Cyberattacks may be an ever-present threat that dominate the majority of the headlines for IT and operational failures. There is however another more common yet rarely spoken about danger not getting nearly the attention as it deserves. Malicious activity was not the culprit for the outage at Visa which saw five million transactions fail. Nor was it behind the week-long chaos suffered by thousands of TSB customers back in 2018. In fact, according to figures published by the Financial Conduct Authority (FCA), security was responsible for just 119 of 646 operational incidents at financial firms over the course of one year.

IT outages have very much proved to be the new villain in town, with recent findings indicating a 138% rise in IT failures in the past year. In August last year, the five biggest banks in the UK revealed that they had experienced a shocking 64 outages in the second quarter of 2018 alone. Such outages not only cause major upset among customers, but have severe financial implications on businesses. As estimated by Gartner, the average cost of IT downtime is a whopping £4,400 per minute, which means one single day of downtime to IT systems may have severe consequences especially on smaller enterprises with more limited resources.

The cost of IT failures goes far beyond financial losses however, as they also damage the reputation of the business and lead to massive amounts of operative time lost. Just ask TSB, who last year suffered a massive outage which locked 1.9 million customers out of their accounts for up to a month. As one can imagine, the effect of such a severe outage is still felt today, as many of its clients quite understandably took their business elsewhere especially after the same company suffered a second significant outage only four months later.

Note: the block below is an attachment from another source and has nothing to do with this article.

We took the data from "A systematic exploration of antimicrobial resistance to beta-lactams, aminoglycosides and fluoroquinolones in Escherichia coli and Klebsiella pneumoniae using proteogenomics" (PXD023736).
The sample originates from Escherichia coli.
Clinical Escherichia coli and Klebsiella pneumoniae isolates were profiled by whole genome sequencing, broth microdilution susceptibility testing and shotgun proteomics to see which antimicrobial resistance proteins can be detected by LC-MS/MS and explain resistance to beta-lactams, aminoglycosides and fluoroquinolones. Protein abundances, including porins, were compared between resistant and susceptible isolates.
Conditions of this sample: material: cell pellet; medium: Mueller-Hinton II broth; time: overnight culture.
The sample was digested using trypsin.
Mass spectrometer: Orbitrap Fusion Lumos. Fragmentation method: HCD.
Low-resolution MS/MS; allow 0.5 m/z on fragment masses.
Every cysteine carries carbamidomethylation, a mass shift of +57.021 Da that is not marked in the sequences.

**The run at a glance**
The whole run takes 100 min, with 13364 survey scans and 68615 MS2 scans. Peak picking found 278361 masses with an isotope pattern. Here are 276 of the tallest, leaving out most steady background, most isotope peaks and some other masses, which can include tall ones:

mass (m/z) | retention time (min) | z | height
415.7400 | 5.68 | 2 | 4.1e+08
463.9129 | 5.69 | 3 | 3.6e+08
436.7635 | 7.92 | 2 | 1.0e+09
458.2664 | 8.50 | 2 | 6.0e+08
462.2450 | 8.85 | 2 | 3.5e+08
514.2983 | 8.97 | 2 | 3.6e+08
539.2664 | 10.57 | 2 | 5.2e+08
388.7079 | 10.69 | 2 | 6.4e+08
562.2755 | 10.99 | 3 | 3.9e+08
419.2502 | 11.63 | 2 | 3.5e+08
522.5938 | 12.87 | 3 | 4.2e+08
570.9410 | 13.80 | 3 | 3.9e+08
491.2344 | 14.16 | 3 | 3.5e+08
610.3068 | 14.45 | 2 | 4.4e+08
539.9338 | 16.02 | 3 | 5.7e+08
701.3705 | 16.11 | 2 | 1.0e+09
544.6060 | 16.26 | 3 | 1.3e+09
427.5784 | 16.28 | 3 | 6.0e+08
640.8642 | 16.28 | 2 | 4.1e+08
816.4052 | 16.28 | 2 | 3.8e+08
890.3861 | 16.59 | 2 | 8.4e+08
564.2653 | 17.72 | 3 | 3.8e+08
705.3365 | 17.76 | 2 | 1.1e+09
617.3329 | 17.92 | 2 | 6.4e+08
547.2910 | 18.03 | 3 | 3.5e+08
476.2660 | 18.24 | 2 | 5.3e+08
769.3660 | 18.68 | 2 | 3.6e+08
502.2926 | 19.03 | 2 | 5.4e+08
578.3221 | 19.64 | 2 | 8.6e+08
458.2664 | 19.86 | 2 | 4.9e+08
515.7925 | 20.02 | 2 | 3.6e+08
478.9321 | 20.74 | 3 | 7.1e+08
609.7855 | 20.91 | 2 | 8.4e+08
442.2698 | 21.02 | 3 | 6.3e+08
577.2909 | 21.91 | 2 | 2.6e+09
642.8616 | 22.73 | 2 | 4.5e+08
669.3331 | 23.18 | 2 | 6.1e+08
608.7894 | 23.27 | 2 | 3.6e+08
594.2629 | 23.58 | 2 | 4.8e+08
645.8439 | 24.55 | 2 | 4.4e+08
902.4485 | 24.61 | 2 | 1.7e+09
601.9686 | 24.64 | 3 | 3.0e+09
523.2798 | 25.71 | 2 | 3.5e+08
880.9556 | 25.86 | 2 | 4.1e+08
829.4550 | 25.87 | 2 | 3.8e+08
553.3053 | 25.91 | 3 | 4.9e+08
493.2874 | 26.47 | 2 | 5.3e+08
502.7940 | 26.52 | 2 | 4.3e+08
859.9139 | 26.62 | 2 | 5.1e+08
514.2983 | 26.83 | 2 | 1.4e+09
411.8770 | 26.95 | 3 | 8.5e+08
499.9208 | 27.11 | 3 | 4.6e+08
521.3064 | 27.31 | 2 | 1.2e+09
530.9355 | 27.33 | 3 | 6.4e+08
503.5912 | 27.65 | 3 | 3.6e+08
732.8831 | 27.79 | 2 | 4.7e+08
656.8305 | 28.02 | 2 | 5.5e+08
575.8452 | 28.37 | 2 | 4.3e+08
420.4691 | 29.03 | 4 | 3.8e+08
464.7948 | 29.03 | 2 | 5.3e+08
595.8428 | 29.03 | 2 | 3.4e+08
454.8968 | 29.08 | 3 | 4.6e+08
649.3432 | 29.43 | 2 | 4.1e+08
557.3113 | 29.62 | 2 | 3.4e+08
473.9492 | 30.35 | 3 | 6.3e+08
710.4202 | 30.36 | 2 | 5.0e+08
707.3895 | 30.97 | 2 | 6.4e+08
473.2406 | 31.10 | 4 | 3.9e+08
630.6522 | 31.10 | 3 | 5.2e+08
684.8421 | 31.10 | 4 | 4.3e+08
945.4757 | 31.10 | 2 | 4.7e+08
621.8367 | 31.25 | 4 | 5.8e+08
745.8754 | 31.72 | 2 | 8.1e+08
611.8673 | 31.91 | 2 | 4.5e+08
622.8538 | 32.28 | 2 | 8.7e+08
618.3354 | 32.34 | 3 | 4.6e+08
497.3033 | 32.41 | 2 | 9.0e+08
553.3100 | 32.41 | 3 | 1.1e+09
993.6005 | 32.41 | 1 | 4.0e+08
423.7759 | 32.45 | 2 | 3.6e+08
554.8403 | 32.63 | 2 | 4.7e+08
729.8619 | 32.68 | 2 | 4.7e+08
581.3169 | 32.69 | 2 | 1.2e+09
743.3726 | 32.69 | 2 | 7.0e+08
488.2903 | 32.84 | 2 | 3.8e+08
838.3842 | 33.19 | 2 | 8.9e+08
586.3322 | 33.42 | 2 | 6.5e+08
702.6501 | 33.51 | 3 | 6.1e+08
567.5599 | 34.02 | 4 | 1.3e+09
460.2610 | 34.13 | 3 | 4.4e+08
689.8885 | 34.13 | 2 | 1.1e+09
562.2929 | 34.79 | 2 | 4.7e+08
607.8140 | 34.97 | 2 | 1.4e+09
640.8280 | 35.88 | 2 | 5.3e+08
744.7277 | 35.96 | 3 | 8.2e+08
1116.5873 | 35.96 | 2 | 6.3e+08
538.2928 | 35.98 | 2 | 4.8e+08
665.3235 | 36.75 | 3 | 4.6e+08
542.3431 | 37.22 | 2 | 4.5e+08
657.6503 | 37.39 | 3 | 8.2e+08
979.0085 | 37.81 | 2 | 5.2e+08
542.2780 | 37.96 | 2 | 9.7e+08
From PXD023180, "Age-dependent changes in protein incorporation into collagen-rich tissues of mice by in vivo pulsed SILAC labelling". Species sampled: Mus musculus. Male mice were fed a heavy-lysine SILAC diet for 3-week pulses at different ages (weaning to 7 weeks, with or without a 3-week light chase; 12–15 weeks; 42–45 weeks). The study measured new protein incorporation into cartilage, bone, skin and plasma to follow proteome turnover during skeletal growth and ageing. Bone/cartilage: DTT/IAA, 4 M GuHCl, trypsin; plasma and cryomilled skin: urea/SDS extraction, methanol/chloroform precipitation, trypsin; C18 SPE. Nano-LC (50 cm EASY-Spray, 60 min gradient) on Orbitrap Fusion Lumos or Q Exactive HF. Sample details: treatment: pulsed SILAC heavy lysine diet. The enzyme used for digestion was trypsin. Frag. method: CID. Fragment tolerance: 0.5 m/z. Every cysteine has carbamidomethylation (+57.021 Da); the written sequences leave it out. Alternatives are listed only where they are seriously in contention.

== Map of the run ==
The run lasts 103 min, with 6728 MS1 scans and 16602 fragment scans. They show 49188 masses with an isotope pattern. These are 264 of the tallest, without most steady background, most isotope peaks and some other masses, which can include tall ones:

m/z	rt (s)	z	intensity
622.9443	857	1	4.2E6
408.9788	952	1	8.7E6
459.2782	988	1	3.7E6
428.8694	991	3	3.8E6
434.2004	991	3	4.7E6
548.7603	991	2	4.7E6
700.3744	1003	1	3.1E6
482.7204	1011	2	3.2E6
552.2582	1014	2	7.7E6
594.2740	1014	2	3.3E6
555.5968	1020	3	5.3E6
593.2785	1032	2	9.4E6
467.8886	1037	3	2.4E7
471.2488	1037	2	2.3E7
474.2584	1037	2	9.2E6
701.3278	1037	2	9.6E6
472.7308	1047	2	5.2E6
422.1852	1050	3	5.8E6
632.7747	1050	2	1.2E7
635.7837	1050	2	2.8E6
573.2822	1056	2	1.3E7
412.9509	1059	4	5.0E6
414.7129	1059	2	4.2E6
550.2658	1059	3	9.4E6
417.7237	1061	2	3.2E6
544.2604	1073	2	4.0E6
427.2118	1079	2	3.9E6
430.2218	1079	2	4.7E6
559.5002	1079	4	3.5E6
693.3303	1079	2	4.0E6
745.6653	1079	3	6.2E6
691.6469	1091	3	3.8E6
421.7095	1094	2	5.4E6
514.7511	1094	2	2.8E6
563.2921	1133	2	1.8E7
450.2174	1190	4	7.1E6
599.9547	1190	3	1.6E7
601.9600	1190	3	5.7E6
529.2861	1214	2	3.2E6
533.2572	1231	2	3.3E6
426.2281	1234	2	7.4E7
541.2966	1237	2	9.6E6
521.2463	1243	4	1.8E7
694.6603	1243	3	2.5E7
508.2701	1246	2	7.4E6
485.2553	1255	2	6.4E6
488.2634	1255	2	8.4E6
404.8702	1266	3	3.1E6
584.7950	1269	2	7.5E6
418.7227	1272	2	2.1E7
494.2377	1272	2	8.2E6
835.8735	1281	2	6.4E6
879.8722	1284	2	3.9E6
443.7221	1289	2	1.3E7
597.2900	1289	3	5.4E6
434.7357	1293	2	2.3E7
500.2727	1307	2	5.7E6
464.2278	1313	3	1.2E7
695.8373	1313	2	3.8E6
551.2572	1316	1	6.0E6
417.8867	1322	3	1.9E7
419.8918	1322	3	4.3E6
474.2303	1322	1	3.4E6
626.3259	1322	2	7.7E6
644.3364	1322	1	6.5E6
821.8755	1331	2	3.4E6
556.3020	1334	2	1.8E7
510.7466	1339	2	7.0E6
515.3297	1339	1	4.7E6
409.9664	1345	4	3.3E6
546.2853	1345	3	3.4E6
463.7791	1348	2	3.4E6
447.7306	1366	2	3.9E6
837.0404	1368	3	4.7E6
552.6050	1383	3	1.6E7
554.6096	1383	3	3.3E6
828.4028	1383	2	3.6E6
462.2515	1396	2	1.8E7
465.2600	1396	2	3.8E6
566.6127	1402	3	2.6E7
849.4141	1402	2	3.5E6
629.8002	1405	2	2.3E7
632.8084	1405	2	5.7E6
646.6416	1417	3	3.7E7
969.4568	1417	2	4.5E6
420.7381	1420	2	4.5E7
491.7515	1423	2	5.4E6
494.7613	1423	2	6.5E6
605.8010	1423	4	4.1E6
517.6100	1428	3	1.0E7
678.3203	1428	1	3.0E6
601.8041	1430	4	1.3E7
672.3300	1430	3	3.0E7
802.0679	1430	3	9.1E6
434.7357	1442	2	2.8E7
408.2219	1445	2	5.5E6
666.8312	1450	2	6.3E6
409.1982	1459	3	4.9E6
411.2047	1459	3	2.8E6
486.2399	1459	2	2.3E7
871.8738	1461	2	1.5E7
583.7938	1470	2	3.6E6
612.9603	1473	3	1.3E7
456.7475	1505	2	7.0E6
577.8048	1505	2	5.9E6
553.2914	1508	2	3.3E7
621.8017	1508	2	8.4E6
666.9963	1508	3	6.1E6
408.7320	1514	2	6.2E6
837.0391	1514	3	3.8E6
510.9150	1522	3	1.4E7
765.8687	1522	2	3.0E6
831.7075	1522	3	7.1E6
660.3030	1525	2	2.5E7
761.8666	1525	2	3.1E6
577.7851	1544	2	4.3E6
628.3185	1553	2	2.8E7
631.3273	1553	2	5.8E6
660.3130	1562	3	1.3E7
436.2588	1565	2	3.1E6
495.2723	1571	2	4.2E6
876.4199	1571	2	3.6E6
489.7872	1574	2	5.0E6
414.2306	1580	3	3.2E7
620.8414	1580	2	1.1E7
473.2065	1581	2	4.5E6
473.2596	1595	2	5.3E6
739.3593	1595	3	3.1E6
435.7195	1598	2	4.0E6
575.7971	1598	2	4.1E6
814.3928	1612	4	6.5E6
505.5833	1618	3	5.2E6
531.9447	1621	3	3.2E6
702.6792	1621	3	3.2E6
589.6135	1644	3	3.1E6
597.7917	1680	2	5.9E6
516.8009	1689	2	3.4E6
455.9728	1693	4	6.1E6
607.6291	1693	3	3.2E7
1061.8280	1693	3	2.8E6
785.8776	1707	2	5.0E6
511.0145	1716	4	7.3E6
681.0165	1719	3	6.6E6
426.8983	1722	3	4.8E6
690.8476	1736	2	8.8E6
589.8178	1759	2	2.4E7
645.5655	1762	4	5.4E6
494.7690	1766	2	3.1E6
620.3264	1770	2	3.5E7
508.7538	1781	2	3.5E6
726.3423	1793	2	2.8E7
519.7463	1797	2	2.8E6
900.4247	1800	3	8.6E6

When it comes to the incidents outlined above the finger cannot be pointed at anyone else but the companies themselves. The crippling downtime was caused by different forms of IT failures, brought upon them because of ignorance, over-confidence in IT systems, outdated/ineffective IT infrastructure and a lack of testing and preparation. Businesses are themselves responsible for the management and maintenance of their systems to ensure operational resilience. However, with an increasing amount of services moving to the Cloud and to help contain the accompanying risks and maintain financial stability, the Bank of England recently published the ‘Future of Finance’ report highlighting their efforts to facilitate businesses use of technology to increase operational resilience. The aim for them will be to support and enable organisations to deploy the cloud in the safest way possible.

No matter the reason behind the outages however, what they all collectively highlight is the need for IT departments to shift focus from cyber-security and divert some of the budget to strengthening routine IT operations and backup abilities. Regular testing and optimisation of backup and recovery systems can deliver big rewards in terms of preventing issues and getting back up and running quickly and limiting losses when the unimaginable happens.